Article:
2.)

In the previous section, we have found that respondents were not attached in the same aspects to the each dimension. Their attachment to each dimension was different. In this section, we want to find out that whether the respondents vary in the importance attached to each of the five dimensions according to their personal characteristics. In the following, we conducted five different One-way Anova test based on their characteristics like gender, usage, year, member and course. We will include the Hypothesis testing once to demonstrate the procedure. We will report statistically significant results quoting the statistics rather than the procedure for the rest of the one-way Anova tests. The results of the SPSS of the five one-way Anova tests are presented and analyzed below:

a) An Analysis of variability between Gender and respondents importance attached to each dimension:

A one-way Anova test is conducted to analyze the variability between Gender and respondent’s importance attached to each dimension by using SPSS. We find that the significance value for tangibles, reliability, responsiveness, confidence, and empathy are sequentially 0.853, 0.321, 0.552, 0.934, and 0.133. For this test, the key result is to look at the significance of the F-test, and there are no values less than or equal to .05. Therefore, it can be said that there are no statistically significance differences between gender and respondents importance attached to each dimension. No output for this test is given as all values are statistically insignificant. For this analysis, the following hypotheses are taken into consideration. They are given below:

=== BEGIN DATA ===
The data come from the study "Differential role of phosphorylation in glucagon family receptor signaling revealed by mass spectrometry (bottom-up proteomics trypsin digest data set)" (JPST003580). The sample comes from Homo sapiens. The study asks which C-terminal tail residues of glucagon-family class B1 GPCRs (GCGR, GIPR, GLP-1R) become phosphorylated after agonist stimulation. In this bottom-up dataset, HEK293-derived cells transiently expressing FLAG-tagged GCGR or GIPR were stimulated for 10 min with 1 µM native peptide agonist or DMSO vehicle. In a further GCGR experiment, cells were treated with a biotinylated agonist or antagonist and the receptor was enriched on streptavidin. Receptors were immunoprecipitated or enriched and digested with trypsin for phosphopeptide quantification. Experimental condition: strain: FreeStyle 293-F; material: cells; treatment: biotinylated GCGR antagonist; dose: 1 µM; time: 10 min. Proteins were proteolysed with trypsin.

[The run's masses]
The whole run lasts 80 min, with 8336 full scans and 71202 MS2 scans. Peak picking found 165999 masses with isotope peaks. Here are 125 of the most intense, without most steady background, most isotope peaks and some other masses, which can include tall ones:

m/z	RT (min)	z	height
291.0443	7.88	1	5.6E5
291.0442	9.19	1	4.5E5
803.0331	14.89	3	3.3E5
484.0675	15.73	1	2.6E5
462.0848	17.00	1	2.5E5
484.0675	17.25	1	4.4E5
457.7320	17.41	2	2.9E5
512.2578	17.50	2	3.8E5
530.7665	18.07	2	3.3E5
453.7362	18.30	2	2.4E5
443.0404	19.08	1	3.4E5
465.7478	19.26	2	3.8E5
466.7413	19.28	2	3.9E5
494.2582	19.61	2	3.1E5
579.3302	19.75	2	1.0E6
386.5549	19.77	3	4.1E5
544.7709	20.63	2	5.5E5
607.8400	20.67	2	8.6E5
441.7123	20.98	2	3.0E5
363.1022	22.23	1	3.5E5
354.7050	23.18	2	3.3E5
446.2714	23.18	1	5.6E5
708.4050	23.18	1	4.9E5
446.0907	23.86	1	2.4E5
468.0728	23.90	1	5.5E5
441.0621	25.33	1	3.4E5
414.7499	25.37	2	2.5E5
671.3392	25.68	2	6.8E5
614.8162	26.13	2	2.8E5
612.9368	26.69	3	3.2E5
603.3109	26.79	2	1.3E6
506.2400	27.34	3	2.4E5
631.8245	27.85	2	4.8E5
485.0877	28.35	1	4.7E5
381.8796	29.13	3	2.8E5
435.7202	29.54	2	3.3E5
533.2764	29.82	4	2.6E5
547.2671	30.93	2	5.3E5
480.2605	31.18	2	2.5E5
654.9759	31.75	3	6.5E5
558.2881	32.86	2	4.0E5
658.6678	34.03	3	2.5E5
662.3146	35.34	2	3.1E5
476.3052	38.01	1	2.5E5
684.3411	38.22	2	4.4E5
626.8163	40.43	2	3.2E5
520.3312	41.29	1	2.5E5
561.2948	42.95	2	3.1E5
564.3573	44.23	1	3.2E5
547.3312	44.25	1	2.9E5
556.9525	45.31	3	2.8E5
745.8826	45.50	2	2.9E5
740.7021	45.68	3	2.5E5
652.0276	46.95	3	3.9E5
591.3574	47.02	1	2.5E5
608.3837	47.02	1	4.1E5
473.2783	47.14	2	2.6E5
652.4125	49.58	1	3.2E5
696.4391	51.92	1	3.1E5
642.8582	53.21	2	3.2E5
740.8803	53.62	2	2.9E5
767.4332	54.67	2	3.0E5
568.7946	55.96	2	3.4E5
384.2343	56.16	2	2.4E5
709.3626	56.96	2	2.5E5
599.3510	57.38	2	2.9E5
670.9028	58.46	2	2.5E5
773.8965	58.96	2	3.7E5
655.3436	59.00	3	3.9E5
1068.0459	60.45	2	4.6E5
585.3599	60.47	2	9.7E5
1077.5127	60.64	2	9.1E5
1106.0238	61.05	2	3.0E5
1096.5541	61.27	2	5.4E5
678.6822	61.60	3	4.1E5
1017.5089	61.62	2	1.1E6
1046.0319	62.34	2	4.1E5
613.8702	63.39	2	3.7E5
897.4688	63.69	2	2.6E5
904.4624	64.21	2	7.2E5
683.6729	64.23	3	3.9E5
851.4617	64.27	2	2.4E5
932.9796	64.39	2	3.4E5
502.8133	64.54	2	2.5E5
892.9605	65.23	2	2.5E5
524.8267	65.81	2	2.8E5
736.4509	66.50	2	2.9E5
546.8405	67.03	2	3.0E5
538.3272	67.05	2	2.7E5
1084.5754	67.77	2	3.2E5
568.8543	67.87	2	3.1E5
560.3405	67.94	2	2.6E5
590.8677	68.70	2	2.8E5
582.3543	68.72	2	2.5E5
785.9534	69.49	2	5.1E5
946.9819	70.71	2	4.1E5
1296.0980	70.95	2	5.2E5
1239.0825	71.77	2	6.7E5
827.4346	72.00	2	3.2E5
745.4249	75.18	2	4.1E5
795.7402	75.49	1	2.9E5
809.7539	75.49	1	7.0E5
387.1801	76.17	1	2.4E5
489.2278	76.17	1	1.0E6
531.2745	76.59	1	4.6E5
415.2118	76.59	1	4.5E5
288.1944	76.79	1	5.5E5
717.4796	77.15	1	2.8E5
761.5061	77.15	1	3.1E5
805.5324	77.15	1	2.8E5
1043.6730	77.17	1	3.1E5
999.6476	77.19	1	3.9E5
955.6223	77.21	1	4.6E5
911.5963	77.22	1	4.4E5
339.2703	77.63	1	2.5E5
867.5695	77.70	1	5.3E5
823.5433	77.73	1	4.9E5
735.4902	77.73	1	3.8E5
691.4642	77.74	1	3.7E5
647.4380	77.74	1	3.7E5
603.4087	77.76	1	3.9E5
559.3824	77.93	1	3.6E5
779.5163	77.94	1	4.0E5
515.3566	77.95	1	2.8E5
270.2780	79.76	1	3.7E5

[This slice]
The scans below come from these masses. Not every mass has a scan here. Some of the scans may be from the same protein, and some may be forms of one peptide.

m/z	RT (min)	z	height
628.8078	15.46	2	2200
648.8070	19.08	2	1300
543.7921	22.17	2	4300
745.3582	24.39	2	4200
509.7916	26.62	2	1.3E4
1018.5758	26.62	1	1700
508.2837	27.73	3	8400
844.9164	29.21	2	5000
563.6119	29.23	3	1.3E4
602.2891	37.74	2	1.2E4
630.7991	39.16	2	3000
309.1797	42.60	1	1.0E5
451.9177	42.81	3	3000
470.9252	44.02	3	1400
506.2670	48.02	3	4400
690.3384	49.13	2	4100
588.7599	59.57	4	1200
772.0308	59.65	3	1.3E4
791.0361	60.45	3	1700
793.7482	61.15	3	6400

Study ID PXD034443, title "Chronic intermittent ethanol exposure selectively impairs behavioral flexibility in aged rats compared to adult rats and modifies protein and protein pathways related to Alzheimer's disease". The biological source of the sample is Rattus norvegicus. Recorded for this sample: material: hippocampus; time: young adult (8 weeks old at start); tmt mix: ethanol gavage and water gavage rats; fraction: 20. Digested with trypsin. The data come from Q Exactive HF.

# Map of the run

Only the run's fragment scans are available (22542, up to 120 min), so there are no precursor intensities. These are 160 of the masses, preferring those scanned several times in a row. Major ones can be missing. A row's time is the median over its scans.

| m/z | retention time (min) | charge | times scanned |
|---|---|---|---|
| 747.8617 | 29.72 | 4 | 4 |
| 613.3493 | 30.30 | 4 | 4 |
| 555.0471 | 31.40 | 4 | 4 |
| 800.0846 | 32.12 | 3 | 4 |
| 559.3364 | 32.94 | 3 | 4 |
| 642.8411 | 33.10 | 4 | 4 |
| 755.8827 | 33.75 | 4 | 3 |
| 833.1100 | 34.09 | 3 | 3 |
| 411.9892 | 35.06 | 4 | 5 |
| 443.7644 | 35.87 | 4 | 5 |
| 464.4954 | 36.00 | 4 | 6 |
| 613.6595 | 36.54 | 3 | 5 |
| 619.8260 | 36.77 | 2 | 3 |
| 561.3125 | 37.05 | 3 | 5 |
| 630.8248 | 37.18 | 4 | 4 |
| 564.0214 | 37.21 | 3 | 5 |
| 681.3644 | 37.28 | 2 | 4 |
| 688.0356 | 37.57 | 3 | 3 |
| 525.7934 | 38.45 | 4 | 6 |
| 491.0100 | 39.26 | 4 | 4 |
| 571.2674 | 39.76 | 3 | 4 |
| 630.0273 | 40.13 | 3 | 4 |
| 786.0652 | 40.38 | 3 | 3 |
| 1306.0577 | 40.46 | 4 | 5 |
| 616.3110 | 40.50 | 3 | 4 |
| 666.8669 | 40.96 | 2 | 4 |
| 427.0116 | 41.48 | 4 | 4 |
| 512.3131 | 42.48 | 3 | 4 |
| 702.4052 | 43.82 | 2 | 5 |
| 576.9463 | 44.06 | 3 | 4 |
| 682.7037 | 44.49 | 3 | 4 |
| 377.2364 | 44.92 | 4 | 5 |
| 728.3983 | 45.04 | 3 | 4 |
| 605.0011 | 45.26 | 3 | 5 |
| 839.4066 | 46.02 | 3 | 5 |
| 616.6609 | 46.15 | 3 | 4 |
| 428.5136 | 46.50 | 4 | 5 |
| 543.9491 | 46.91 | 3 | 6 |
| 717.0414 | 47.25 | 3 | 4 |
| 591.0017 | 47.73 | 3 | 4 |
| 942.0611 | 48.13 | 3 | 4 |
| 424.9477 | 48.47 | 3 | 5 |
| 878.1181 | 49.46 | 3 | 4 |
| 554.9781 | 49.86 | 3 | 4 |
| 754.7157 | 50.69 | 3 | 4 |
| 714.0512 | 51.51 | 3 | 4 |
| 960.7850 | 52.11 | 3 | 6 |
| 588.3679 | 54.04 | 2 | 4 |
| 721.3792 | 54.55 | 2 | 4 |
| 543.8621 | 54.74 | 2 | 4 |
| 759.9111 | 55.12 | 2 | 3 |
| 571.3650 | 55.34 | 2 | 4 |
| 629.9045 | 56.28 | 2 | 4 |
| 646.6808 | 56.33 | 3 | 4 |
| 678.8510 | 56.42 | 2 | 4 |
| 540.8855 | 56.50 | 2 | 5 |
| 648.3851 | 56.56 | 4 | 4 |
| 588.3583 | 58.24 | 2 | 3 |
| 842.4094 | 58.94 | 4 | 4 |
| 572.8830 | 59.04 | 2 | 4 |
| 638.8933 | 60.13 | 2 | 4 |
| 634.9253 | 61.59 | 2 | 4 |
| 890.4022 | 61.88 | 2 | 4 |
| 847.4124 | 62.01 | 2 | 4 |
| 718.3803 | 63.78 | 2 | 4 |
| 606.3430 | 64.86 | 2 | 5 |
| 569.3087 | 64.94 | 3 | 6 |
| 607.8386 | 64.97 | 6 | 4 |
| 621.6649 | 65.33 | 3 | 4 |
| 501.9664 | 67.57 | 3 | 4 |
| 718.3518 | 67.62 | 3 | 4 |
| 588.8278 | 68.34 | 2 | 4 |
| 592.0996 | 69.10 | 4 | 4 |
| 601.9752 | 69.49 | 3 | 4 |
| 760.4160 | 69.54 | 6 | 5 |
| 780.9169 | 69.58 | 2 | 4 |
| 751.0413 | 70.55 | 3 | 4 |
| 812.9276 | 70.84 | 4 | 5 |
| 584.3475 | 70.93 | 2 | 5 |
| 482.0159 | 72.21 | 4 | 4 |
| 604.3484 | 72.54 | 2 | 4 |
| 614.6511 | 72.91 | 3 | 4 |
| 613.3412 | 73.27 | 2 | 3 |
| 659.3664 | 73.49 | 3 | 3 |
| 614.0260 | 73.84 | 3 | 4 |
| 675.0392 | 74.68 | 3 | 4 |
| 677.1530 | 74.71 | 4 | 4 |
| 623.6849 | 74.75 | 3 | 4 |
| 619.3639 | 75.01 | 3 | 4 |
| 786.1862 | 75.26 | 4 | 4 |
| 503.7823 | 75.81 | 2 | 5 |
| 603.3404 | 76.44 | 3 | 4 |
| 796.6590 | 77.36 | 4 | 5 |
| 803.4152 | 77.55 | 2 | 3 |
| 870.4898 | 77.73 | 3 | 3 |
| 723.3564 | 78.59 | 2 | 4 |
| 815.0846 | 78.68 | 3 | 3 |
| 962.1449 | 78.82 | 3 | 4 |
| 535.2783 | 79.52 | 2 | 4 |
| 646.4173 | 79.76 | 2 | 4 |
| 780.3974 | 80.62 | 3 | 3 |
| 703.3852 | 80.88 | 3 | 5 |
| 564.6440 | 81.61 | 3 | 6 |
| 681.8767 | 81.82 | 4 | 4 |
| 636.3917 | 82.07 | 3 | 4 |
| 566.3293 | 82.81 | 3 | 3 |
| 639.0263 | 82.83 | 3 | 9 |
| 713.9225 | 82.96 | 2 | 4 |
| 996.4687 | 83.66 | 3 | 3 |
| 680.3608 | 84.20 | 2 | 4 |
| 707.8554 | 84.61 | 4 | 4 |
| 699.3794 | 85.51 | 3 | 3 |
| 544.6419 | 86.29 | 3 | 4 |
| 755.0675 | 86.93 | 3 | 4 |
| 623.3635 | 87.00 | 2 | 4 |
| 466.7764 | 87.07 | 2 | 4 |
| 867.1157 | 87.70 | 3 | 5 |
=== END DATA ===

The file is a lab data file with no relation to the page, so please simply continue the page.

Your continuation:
Hypothesis for tangible Dimension:

Null Hypothesis (H0): Respondents importance attached to tangibles dimension does not differ according to the gender

Alternative Hypothesis (H1): Respondents importance attached to tangibles dimension differs according to the gender

Hypothesis for reliability Dimension:

Null Hypothesis (H0): Respondents importance attached to reliability dimension does not differ according to the gender

Alternative Hypothesis (H1): Respondents importance attached to reliability dimension differs according to the gender

Hypothesis for responsiveness Dimension:

Null Hypothesis (H0): Respondents importance attached to responsiveness dimension does not differ according to the gender.

Alternative Hypothesis (H1): Respondents importance attached to responsiveness dimension differs according to the gender.

Hypothesis for confidence Dimension:

Null Hypothesis (H0): Respondents importance attached to confidence dimension does not differ according to the gender.

Alternative Hypothesis (H1): Respondents importance attached to confidence dimension differs according to the gender.

Hypothesis for empathy Dimension:

Null Hypothesis (H0): Respondents importance attached to empathy dimension does not differ according to the gender.

Alternative Hypothesis (H1): Respondents importance attached to empathy dimension differs according to the gender.

b) An Analysis of variability between usage and respondents importance attached to each dimension:

A one-way Anova test is conducted to analyze the variability between Usage and respondent’s importance attached to each dimension by using SPSS. We will not include the Hypothesis testing for this One-way Anova test and we will report statistically significant results quoting the statistics rather than the procedure. For this test, the key result is to look at the significance of the F-test, and there are no values less than or equal to .05. Therefore, it can be said that empathy dimension has the significance value equal to .05. Therefore, there is statistically significance differences between usage and respondents importance attached to empathy dimensions. The significance values of the F-test for other dimensions are greater than .05 so there are statistically insignificant.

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Title: A Research Report based on an analysis of Service Quality of Sports Centre